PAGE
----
Is Quantum Computing Going To See General Use?
What Exactly Is Quantum Computing?
To put it simply, quantum computing is the exploitation of the quirky rules of quantum mechanics to create machines that can exponentially speed up operations that would take traditional computers *literally* forever. Traditional computers use strings of bits that can be either a one or a zero- the catch with quantum computing is that it uses qubits, which can be a one, a zero, or a one and a zero simultaneously. Using laws like superposition and entanglement, scientists can use qubits to do things that are well beyond the range of traditional computers, which we'll go over later.
Superposition? Entanglement? What??
Quantum particles are quirky by nature, and it seems truly miraculous when we witness how they behave. One of these extraordinary properties is called "superposition." Superposition is truly hard to wrap your mind around- it states that a quantum particle can be in one state, another state, or in both states at once as long as you don't observe it. Another way of thinking about is like being here, being there, or here and there at the same time. As Schrodinger famously said, "The cat in the box can be alive and dead at the same time as long as you don't look at it."
Our second property, entanglement, is equally amazing and extraordinary as superposition. The property of entanglement states that when two quantum particles, usually photons, are entangled any change that one experiences will instantaneously happen to the other one. So, if both are experiencing superposition by being in two different states, the other will also experience superposition. However, when one is observed, the quantum particle will immediately freeze into one state. This change will instantaneously be reflected in the other particle, no matter how great the distance is between them. This defies the principle of locality, which states that some kind of communication must happen between two "things" to communcate changes. Radio waves provide wireless communication, rapid fire electronic signals through wires give you Internet access, and sound is used to communicate to another individual. The point is, there must be a middle man to get your message across- but this isn't the case for entanglement. There is no middle man in entanglement, which is exactly what scientists are baffled about. Einstein himself thought there was some hidden form of locality locaed in entanglement that we haven't discovered yet that makes entanglement possible. If this is so, we haven't discovered it yet.
What Are the Capabilities Of Quantum Computers?
Coupled with the super-powerful algorithms specially designed for quantu computers and their sheer computive power, quantum computers are capable of doing things well beyond the reach of traditional computers. As I aforementioned, quantum computers could be used to factor large numbers. For the general public, this does not mean much, but for every financial and security firm on the planet, it means a whole heck of a lot. Encryption of data is purely reliant on modern cryptography and prime number theory. Encryption is achieved by using the product of two very large prime numbers - hackers can only break the encryption by factoring this number and getting those factors. Fortunately, this would take traditional computers *literally* ages to decipher.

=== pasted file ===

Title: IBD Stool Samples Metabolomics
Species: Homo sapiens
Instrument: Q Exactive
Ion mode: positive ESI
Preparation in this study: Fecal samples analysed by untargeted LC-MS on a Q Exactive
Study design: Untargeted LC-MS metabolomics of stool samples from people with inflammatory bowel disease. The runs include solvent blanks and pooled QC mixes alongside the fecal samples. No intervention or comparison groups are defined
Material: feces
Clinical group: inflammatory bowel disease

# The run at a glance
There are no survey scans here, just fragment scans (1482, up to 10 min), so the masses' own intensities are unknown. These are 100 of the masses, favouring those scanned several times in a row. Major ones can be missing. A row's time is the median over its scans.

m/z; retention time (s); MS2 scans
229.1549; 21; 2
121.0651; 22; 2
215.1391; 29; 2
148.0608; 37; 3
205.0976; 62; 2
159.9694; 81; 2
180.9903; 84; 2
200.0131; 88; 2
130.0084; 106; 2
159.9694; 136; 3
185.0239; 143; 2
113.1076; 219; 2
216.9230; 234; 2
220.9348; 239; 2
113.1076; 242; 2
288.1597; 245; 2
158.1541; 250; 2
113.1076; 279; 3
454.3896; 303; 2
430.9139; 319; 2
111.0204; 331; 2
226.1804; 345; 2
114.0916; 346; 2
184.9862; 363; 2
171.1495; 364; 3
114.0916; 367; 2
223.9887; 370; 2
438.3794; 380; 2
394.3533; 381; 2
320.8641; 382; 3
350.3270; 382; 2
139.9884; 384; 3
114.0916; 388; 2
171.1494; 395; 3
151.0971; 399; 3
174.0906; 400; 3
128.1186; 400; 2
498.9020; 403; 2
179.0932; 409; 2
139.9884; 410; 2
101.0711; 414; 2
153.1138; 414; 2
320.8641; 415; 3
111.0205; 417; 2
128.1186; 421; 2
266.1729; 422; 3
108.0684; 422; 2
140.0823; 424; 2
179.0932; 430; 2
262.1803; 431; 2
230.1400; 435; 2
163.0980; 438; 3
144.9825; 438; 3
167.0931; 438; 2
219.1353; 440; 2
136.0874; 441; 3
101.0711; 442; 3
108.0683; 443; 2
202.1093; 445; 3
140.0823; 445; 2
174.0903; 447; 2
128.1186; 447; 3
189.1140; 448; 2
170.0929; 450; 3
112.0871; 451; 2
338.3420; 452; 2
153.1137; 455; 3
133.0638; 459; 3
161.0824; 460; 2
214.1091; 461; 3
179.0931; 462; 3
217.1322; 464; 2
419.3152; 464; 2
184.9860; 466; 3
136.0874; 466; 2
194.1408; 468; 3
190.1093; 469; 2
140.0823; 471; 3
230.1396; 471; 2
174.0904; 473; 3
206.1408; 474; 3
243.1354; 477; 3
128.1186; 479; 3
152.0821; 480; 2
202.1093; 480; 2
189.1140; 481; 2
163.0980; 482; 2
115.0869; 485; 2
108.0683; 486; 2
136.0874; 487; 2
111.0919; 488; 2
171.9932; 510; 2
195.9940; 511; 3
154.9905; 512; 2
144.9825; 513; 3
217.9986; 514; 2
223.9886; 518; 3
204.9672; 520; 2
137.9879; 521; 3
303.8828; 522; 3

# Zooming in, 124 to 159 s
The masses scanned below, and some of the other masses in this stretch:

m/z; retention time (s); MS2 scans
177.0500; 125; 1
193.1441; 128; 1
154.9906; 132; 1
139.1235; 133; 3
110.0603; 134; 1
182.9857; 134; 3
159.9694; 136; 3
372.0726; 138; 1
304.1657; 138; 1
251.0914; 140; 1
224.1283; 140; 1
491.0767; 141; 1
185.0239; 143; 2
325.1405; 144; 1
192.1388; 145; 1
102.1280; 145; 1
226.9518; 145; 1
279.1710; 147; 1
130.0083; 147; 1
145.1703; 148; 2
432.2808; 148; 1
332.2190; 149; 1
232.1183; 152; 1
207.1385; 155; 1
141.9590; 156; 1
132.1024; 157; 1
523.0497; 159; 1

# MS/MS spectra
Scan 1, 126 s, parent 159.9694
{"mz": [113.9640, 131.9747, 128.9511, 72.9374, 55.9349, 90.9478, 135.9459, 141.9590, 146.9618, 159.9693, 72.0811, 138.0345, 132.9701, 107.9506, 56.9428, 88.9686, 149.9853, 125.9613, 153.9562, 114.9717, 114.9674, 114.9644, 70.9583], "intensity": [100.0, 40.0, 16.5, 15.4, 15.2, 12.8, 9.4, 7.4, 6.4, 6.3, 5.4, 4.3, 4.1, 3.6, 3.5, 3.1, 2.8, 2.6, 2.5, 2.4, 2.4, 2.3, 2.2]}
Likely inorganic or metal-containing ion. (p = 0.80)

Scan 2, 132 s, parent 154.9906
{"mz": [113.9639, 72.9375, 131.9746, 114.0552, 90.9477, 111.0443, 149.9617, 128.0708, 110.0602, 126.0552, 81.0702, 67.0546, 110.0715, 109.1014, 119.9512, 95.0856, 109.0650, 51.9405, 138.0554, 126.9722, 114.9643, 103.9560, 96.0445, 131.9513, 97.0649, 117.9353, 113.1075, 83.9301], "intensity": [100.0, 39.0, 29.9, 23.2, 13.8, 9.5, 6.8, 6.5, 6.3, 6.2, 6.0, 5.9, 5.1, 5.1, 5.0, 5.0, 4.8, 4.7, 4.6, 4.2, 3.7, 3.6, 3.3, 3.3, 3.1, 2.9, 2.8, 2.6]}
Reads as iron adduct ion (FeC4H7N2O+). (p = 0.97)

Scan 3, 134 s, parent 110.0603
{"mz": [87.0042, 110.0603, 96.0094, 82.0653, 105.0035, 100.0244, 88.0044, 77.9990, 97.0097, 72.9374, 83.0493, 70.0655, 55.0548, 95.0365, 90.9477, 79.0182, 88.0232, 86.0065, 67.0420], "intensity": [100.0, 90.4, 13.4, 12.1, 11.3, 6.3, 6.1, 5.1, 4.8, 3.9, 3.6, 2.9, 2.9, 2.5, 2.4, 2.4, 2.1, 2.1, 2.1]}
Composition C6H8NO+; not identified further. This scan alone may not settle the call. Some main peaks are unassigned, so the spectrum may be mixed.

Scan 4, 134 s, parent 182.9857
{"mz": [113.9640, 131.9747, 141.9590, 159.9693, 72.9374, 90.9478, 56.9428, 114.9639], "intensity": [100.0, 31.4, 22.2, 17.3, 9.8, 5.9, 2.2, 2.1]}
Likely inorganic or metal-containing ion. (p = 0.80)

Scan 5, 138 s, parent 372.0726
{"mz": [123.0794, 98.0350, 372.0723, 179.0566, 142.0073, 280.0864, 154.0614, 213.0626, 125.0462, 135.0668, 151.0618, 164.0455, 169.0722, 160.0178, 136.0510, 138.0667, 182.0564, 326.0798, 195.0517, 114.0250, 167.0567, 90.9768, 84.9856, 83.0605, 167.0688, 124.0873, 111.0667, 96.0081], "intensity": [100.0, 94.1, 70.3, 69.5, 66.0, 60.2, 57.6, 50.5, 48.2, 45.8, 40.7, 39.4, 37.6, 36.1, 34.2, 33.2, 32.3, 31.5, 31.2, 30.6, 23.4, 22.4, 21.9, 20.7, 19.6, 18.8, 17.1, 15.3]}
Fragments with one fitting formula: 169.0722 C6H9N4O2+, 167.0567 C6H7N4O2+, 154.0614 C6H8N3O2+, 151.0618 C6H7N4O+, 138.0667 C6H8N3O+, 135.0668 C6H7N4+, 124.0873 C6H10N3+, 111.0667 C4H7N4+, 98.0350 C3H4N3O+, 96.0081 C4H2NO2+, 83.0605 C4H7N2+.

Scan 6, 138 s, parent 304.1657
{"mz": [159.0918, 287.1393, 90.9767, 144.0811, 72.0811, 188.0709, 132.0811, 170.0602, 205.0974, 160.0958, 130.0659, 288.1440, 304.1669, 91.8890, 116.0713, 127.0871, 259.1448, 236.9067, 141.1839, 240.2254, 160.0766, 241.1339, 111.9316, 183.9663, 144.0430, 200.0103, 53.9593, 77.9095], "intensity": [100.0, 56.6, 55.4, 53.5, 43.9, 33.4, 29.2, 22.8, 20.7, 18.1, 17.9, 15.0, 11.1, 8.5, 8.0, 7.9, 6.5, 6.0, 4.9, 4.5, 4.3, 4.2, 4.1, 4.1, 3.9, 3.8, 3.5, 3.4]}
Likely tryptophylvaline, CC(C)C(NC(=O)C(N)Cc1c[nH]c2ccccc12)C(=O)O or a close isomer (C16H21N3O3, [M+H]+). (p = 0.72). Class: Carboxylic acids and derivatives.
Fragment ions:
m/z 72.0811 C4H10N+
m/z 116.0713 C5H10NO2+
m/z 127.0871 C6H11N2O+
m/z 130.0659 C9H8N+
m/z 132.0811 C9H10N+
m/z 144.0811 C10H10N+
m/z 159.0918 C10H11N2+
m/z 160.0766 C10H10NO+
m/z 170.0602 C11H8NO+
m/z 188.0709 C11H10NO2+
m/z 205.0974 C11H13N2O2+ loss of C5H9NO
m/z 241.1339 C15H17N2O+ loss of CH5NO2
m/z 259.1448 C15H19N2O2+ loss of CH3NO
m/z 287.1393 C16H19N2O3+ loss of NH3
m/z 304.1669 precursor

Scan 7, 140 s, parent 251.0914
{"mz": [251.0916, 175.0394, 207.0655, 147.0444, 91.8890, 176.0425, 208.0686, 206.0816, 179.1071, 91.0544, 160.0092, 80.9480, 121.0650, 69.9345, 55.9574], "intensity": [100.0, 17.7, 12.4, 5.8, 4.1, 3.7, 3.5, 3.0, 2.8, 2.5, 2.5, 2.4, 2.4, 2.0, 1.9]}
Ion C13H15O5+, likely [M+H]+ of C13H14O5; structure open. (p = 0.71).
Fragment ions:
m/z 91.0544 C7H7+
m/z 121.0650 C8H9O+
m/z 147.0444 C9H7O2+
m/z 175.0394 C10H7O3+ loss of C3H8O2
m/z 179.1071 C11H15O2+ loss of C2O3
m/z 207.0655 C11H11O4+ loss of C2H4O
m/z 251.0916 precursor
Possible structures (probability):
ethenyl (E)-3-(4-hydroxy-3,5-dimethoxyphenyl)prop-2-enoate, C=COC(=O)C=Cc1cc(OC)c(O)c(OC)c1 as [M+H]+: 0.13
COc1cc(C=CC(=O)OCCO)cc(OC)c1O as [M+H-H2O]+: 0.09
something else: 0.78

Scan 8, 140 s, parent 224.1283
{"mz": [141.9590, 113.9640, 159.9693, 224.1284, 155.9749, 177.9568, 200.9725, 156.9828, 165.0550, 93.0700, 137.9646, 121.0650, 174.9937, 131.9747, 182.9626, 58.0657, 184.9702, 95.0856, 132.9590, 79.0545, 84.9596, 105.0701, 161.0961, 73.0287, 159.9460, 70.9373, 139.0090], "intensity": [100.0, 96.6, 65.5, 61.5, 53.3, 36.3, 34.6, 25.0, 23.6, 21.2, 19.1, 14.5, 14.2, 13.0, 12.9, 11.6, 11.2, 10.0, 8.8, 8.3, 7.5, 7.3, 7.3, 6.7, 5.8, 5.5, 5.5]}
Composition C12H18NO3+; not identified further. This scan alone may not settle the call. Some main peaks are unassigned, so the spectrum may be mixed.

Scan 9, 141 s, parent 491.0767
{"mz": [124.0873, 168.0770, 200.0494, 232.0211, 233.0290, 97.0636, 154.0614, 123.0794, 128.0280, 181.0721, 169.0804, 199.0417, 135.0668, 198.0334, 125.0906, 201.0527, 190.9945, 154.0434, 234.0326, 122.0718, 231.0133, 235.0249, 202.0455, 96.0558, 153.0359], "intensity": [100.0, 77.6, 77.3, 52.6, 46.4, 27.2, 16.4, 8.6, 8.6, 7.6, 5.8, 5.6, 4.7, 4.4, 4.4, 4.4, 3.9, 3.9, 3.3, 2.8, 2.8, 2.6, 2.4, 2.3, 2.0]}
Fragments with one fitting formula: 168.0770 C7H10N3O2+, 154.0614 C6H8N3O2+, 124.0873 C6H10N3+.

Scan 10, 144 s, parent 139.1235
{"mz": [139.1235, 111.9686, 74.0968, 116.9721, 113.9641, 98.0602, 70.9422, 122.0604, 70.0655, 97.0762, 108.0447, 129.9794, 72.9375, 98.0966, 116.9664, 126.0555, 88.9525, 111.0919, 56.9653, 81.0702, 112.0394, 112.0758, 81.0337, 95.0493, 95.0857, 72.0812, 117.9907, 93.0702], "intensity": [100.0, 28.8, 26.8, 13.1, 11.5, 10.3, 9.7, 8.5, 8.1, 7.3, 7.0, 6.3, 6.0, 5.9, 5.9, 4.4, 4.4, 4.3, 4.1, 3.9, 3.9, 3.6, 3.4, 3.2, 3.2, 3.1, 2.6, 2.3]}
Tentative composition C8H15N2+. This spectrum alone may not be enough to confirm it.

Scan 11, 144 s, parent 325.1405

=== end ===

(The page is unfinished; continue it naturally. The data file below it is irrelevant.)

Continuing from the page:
On the other hand, for quantum computers, it wouldn't be much of a stretch. Because of their ability for qubits to be either a one or a zero or both at the same time, it could use this state duality to complete calculations exponentially faster. Instead of millenniums, quantum computers could possible crack encryptions in minutes, if not hours. This would allow unrestricted access to millions of users' data, and resources that are protected by encryption would no longer be secure. Whoever owned a quantum computer could feasibly rule the world.
Quantum computers can also be used for the forces of good. Molecular and quantum simulations are very resource demanding, due to the complicated ways in which these "things" behave. Using actual quantum physics to simulate quantum physics would allow for unprecedented accuracy and would allow for major breakthroughs in quantum and particle physics, not to mention the medical benefits when we simulate how DNA behaves. Learning how DNA behaves could solve errors in cell replication that cause cancer and other debilitating diseases. For extra clarity, view this video by the incredibly hard to pronounce but intellectually strong channel Kurzgesagt:
So Is Quantum Computing Going To See General Use?
To give you an honest answer, probably. Quantum computers are still a long way off from being used for general purposes. So, we probably won't see them in our near future, but the way technology is advancing, who knows? You may need to be brushing up on your calculus and number theory soon! And as always, don't forget to comment and share this article with your friends!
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